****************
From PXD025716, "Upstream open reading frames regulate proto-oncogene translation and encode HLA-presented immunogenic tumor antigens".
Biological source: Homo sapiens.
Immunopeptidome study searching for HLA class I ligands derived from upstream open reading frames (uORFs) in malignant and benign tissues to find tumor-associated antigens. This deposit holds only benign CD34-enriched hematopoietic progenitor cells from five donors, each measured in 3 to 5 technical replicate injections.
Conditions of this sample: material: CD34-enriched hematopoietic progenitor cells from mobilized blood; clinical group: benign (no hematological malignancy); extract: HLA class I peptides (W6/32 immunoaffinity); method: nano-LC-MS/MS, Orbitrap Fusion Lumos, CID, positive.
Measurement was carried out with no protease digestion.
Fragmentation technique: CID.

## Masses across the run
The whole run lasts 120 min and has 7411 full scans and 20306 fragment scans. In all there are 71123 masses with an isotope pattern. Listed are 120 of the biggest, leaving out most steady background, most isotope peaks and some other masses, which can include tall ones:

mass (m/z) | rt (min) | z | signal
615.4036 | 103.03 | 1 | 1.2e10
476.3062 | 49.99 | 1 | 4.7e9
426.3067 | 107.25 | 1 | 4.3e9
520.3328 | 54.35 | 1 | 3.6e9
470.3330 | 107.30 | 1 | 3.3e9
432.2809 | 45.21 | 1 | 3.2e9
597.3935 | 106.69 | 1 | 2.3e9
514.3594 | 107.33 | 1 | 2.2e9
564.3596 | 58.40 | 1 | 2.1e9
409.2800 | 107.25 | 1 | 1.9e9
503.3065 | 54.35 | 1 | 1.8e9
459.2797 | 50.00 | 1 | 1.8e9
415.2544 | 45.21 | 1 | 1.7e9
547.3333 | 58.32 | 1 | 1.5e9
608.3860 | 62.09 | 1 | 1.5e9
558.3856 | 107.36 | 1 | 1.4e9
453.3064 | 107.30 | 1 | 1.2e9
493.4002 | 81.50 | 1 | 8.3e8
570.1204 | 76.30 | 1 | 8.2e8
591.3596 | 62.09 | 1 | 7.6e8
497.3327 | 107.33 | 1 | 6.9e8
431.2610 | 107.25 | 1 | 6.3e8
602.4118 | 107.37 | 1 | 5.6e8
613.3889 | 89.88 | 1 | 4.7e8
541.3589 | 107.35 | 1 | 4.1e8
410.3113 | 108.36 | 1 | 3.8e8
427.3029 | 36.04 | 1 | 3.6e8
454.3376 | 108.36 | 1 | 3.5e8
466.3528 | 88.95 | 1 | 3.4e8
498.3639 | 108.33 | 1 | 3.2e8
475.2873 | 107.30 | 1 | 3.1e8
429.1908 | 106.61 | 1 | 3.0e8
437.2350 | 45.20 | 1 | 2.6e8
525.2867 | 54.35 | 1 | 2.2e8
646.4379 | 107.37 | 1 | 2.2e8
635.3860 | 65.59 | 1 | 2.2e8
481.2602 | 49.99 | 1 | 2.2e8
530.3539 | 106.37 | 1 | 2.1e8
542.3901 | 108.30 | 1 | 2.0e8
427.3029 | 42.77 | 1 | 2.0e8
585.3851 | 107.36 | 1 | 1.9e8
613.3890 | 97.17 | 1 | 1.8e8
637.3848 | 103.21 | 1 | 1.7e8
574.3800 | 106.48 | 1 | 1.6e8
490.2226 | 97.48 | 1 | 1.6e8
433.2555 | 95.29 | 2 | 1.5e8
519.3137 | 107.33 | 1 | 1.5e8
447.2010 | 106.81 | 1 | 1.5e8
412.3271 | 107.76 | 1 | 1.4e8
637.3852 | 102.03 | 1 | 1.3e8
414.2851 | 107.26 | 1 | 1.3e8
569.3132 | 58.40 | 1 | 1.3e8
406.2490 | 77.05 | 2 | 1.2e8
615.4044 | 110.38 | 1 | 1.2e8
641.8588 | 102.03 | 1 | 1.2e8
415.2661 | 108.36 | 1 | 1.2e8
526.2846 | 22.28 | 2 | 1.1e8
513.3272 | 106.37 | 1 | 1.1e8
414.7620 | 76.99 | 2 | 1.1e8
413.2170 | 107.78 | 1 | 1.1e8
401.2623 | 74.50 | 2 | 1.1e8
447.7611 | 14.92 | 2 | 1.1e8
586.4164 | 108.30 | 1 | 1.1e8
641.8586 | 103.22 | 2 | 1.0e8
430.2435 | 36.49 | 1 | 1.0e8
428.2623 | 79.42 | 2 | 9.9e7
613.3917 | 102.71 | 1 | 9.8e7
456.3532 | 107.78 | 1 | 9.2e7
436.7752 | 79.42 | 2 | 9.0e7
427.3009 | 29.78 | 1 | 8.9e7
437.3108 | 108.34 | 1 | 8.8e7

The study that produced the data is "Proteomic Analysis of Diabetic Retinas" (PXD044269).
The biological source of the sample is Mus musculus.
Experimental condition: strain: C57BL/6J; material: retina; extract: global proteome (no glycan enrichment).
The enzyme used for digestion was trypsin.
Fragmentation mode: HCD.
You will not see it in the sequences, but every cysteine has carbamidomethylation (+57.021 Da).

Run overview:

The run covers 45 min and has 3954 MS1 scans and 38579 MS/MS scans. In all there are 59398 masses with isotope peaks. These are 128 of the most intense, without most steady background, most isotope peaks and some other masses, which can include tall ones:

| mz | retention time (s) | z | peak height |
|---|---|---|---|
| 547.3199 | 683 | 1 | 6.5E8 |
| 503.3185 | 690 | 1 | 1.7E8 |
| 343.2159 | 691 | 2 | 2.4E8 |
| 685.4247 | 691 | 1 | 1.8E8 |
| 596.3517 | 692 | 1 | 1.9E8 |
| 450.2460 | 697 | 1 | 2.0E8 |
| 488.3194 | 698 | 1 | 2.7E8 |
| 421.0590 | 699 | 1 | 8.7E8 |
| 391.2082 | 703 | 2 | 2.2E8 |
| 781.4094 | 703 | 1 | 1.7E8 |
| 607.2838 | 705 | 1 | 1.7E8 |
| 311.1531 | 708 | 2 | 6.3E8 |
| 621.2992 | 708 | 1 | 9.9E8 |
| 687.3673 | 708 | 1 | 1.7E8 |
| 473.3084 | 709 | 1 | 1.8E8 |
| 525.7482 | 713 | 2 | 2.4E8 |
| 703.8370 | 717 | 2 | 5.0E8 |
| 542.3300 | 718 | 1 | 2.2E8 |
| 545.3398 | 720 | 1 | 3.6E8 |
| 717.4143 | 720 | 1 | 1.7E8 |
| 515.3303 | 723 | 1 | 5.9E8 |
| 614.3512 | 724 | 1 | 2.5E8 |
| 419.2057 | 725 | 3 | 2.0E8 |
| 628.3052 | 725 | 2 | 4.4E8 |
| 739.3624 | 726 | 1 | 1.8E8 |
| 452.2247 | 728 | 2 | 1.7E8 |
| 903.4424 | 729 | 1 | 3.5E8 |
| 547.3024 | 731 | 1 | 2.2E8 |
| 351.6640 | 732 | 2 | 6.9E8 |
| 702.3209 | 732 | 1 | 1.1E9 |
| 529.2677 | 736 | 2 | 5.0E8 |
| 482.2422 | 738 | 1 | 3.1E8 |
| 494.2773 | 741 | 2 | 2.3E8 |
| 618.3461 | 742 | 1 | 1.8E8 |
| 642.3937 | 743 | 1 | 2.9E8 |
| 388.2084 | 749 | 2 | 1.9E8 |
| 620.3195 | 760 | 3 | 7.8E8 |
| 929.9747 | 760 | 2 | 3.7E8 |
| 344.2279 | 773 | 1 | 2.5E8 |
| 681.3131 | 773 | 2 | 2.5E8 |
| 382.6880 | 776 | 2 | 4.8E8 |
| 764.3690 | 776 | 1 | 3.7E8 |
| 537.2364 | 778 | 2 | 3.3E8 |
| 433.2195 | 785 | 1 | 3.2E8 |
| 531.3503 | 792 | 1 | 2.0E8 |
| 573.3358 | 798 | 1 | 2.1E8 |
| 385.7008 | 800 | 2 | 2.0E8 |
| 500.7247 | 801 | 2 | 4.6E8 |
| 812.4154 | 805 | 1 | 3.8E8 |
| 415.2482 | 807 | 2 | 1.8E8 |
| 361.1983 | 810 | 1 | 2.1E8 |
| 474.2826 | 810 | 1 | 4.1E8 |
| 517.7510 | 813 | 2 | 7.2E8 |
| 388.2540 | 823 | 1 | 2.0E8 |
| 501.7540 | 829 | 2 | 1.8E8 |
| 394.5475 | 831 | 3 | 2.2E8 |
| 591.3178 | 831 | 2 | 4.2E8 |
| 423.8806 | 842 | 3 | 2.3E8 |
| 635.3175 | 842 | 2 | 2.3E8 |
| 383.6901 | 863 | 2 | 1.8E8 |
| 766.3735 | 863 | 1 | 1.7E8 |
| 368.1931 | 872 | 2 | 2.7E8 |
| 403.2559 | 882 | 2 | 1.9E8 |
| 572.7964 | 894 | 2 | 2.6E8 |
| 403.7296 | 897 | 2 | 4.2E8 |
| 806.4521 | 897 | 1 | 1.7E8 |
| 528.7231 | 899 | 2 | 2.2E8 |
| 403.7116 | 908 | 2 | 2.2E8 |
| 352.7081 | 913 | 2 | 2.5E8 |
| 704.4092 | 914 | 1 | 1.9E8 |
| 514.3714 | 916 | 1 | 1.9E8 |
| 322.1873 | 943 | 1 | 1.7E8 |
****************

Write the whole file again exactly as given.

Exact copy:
From PXD025716, "Upstream open reading frames regulate proto-oncogene translation and encode HLA-presented immunogenic tumor antigens".
Biological source: Homo sapiens.
Immunopeptidome study searching for HLA class I ligands derived from upstream open reading frames (uORFs) in malignant and benign tissues to find tumor-associated antigens. This deposit holds only benign CD34-enriched hematopoietic progenitor cells from five donors, each measured in 3 to 5 technical replicate injections.
Conditions of this sample: material: CD34-enriched hematopoietic progenitor cells from mobilized blood; clinical group: benign (no hematological malignancy); extract: HLA class I peptides (W6/32 immunoaffinity); method: nano-LC-MS/MS, Orbitrap Fusion Lumos, CID, positive.
Measurement was carried out with no protease digestion.
Fragmentation technique: CID.

## Masses across the run
The whole run lasts 120 min and has 7411 full scans and 20306 fragment scans. In all there are 71123 masses with an isotope pattern. Listed are 120 of the biggest, leaving out most steady background, most isotope peaks and some other masses, which can include tall ones:

mass (m/z) | rt (min) | z | signal
615.4036 | 103.03 | 1 | 1.2e10
476.3062 | 49.99 | 1 | 4.7e9
426.3067 | 107.25 | 1 | 4.3e9
520.3328 | 54.35 | 1 | 3.6e9
470.3330 | 107.30 | 1 | 3.3e9
432.2809 | 45.21 | 1 | 3.2e9
597.3935 | 106.69 | 1 | 2.3e9
514.3594 | 107.33 | 1 | 2.2e9
564.3596 | 58.40 | 1 | 2.1e9
409.2800 | 107.25 | 1 | 1.9e9
503.3065 | 54.35 | 1 | 1.8e9
459.2797 | 50.00 | 1 | 1.8e9
415.2544 | 45.21 | 1 | 1.7e9
547.3333 | 58.32 | 1 | 1.5e9
608.3860 | 62.09 | 1 | 1.5e9
558.3856 | 107.36 | 1 | 1.4e9
453.3064 | 107.30 | 1 | 1.2e9
493.4002 | 81.50 | 1 | 8.3e8
570.1204 | 76.30 | 1 | 8.2e8
591.3596 | 62.09 | 1 | 7.6e8
497.3327 | 107.33 | 1 | 6.9e8
431.2610 | 107.25 | 1 | 6.3e8
602.4118 | 107.37 | 1 | 5.6e8
613.3889 | 89.88 | 1 | 4.7e8
541.3589 | 107.35 | 1 | 4.1e8
410.3113 | 108.36 | 1 | 3.8e8
427.3029 | 36.04 | 1 | 3.6e8
454.3376 | 108.36 | 1 | 3.5e8
466.3528 | 88.95 | 1 | 3.4e8
498.3639 | 108.33 | 1 | 3.2e8
475.2873 | 107.30 | 1 | 3.1e8
429.1908 | 106.61 | 1 | 3.0e8
437.2350 | 45.20 | 1 | 2.6e8
525.2867 | 54.35 | 1 | 2.2e8
646.4379 | 107.37 | 1 | 2.2e8
635.3860 | 65.59 | 1 | 2.2e8
481.2602 | 49.99 | 1 | 2.2e8
530.3539 | 106.37 | 1 | 2.1e8
542.3901 | 108.30 | 1 | 2.0e8
427.3029 | 42.77 | 1 | 2.0e8
585.3851 | 107.36 | 1 | 1.9e8
613.3890 | 97.17 | 1 | 1.8e8
637.3848 | 103.21 | 1 | 1.7e8
574.3800 | 106.48 | 1 | 1.6e8
490.2226 | 97.48 | 1 | 1.6e8
433.2555 | 95.29 | 2 | 1.5e8
519.3137 | 107.33 | 1 | 1.5e8
447.2010 | 106.81 | 1 | 1.5e8
412.3271 | 107.76 | 1 | 1.4e8
637.3852 | 102.03 | 1 | 1.3e8
414.2851 | 107.26 | 1 | 1.3e8
569.3132 | 58.40 | 1 | 1.3e8
406.2490 | 77.05 | 2 | 1.2e8
615.4044 | 110.38 | 1 | 1.2e8
641.8588 | 102.03 | 1 | 1.2e8
415.2661 | 108.36 | 1 | 1.2e8
526.2846 | 22.28 | 2 | 1.1e8
513.3272 | 106.37 | 1 | 1.1e8
414.7620 | 76.99 | 2 | 1.1e8
413.2170 | 107.78 | 1 | 1.1e8
401.2623 | 74.50 | 2 | 1.1e8
447.7611 | 14.92 | 2 | 1.1e8
586.4164 | 108.30 | 1 | 1.1e8
641.8586 | 103.22 | 2 | 1.0e8
430.2435 | 36.49 | 1 | 1.0e8
428.2623 | 79.42 | 2 | 9.9e7
613.3917 | 102.71 | 1 | 9.8e7
456.3532 | 107.78 | 1 | 9.2e7
436.7752 | 79.42 | 2 | 9.0e7
427.3009 | 29.78 | 1 | 8.9e7
437.3108 | 108.34 | 1 | 8.8e7

The study that produced the data is "Proteomic Analysis of Diabetic Retinas" (PXD044269).
The biological source of the sample is Mus musculus.
Experimental condition: strain: C57BL/6J; material: retina; extract: global proteome (no glycan enrichment).
The enzyme used for digestion was trypsin.
Fragmentation mode: HCD.
You will not see it in the sequences, but every cysteine has carbamidomethylation (+57.021 Da).

Run overview:

The run covers 45 min and has 3954 MS1 scans and 38579 MS/MS scans. In all there are 59398 masses with isotope peaks. These are 128 of the most intense, without most steady background, most isotope peaks and some other masses, which can include tall ones:

| mz | retention time (s) | z | peak height |
|---|---|---|---|
| 547.3199 | 683 | 1 | 6.5E8 |
| 503.3185 | 690 | 1 | 1.7E8 |
| 343.2159 | 691 | 2 | 2.4E8 |
| 685.4247 | 691 | 1 | 1.8E8 |
| 596.3517 | 692 | 1 | 1.9E8 |
| 450.2460 | 697 | 1 | 2.0E8 |
| 488.3194 | 698 | 1 | 2.7E8 |
| 421.0590 | 699 | 1 | 8.7E8 |
| 391.2082 | 703 | 2 | 2.2E8 |
| 781.4094 | 703 | 1 | 1.7E8 |
| 607.2838 | 705 | 1 | 1.7E8 |
| 311.1531 | 708 | 2 | 6.3E8 |
| 621.2992 | 708 | 1 | 9.9E8 |
| 687.3673 | 708 | 1 | 1.7E8 |
| 473.3084 | 709 | 1 | 1.8E8 |
| 525.7482 | 713 | 2 | 2.4E8 |
| 703.8370 | 717 | 2 | 5.0E8 |
| 542.3300 | 718 | 1 | 2.2E8 |
| 545.3398 | 720 | 1 | 3.6E8 |
| 717.4143 | 720 | 1 | 1.7E8 |
| 515.3303 | 723 | 1 | 5.9E8 |
| 614.3512 | 724 | 1 | 2.5E8 |
| 419.2057 | 725 | 3 | 2.0E8 |
| 628.3052 | 725 | 2 | 4.4E8 |
| 739.3624 | 726 | 1 | 1.8E8 |
| 452.2247 | 728 | 2 | 1.7E8 |
| 903.4424 | 729 | 1 | 3.5E8 |
| 547.3024 | 731 | 1 | 2.2E8 |
| 351.6640 | 732 | 2 | 6.9E8 |
| 702.3209 | 732 | 1 | 1.1E9 |
| 529.2677 | 736 | 2 | 5.0E8 |
| 482.2422 | 738 | 1 | 3.1E8 |
| 494.2773 | 741 | 2 | 2.3E8 |
| 618.3461 | 742 | 1 | 1.8E8 |
| 642.3937 | 743 | 1 | 2.9E8 |
| 388.2084 | 749 | 2 | 1.9E8 |
| 620.3195 | 760 | 3 | 7.8E8 |
| 929.9747 | 760 | 2 | 3.7E8 |
| 344.2279 | 773 | 1 | 2.5E8 |
| 681.3131 | 773 | 2 | 2.5E8 |
| 382.6880 | 776 | 2 | 4.8E8 |
| 764.3690 | 776 | 1 | 3.7E8 |
| 537.2364 | 778 | 2 | 3.3E8 |
| 433.2195 | 785 | 1 | 3.2E8 |
| 531.3503 | 792 | 1 | 2.0E8 |
| 573.3358 | 798 | 1 | 2.1E8 |
| 385.7008 | 800 | 2 | 2.0E8 |
| 500.7247 | 801 | 2 | 4.6E8 |
| 812.4154 | 805 | 1 | 3.8E8 |
| 415.2482 | 807 | 2 | 1.8E8 |
| 361.1983 | 810 | 1 | 2.1E8 |
| 474.2826 | 810 | 1 | 4.1E8 |
| 517.7510 | 813 | 2 | 7.2E8 |
| 388.2540 | 823 | 1 | 2.0E8 |
| 501.7540 | 829 | 2 | 1.8E8 |
| 394.5475 | 831 | 3 | 2.2E8 |
| 591.3178 | 831 | 2 | 4.2E8 |
| 423.8806 | 842 | 3 | 2.3E8 |
| 635.3175 | 842 | 2 | 2.3E8 |
| 383.6901 | 863 | 2 | 1.8E8 |
| 766.3735 | 863 | 1 | 1.7E8 |
| 368.1931 | 872 | 2 | 2.7E8 |
| 403.2559 | 882 | 2 | 1.9E8 |
| 572.7964 | 894 | 2 | 2.6E8 |
| 403.7296 | 897 | 2 | 4.2E8 |
| 806.4521 | 897 | 1 | 1.7E8 |
| 528.7231 | 899 | 2 | 2.2E8 |
| 403.7116 | 908 | 2 | 2.2E8 |
| 352.7081 | 913 | 2 | 2.5E8 |
| 704.4092 | 914 | 1 | 1.9E8 |
| 514.3714 | 916 | 1 | 1.9E8 |
| 322.1873 | 943 | 1 | 1.7E8 |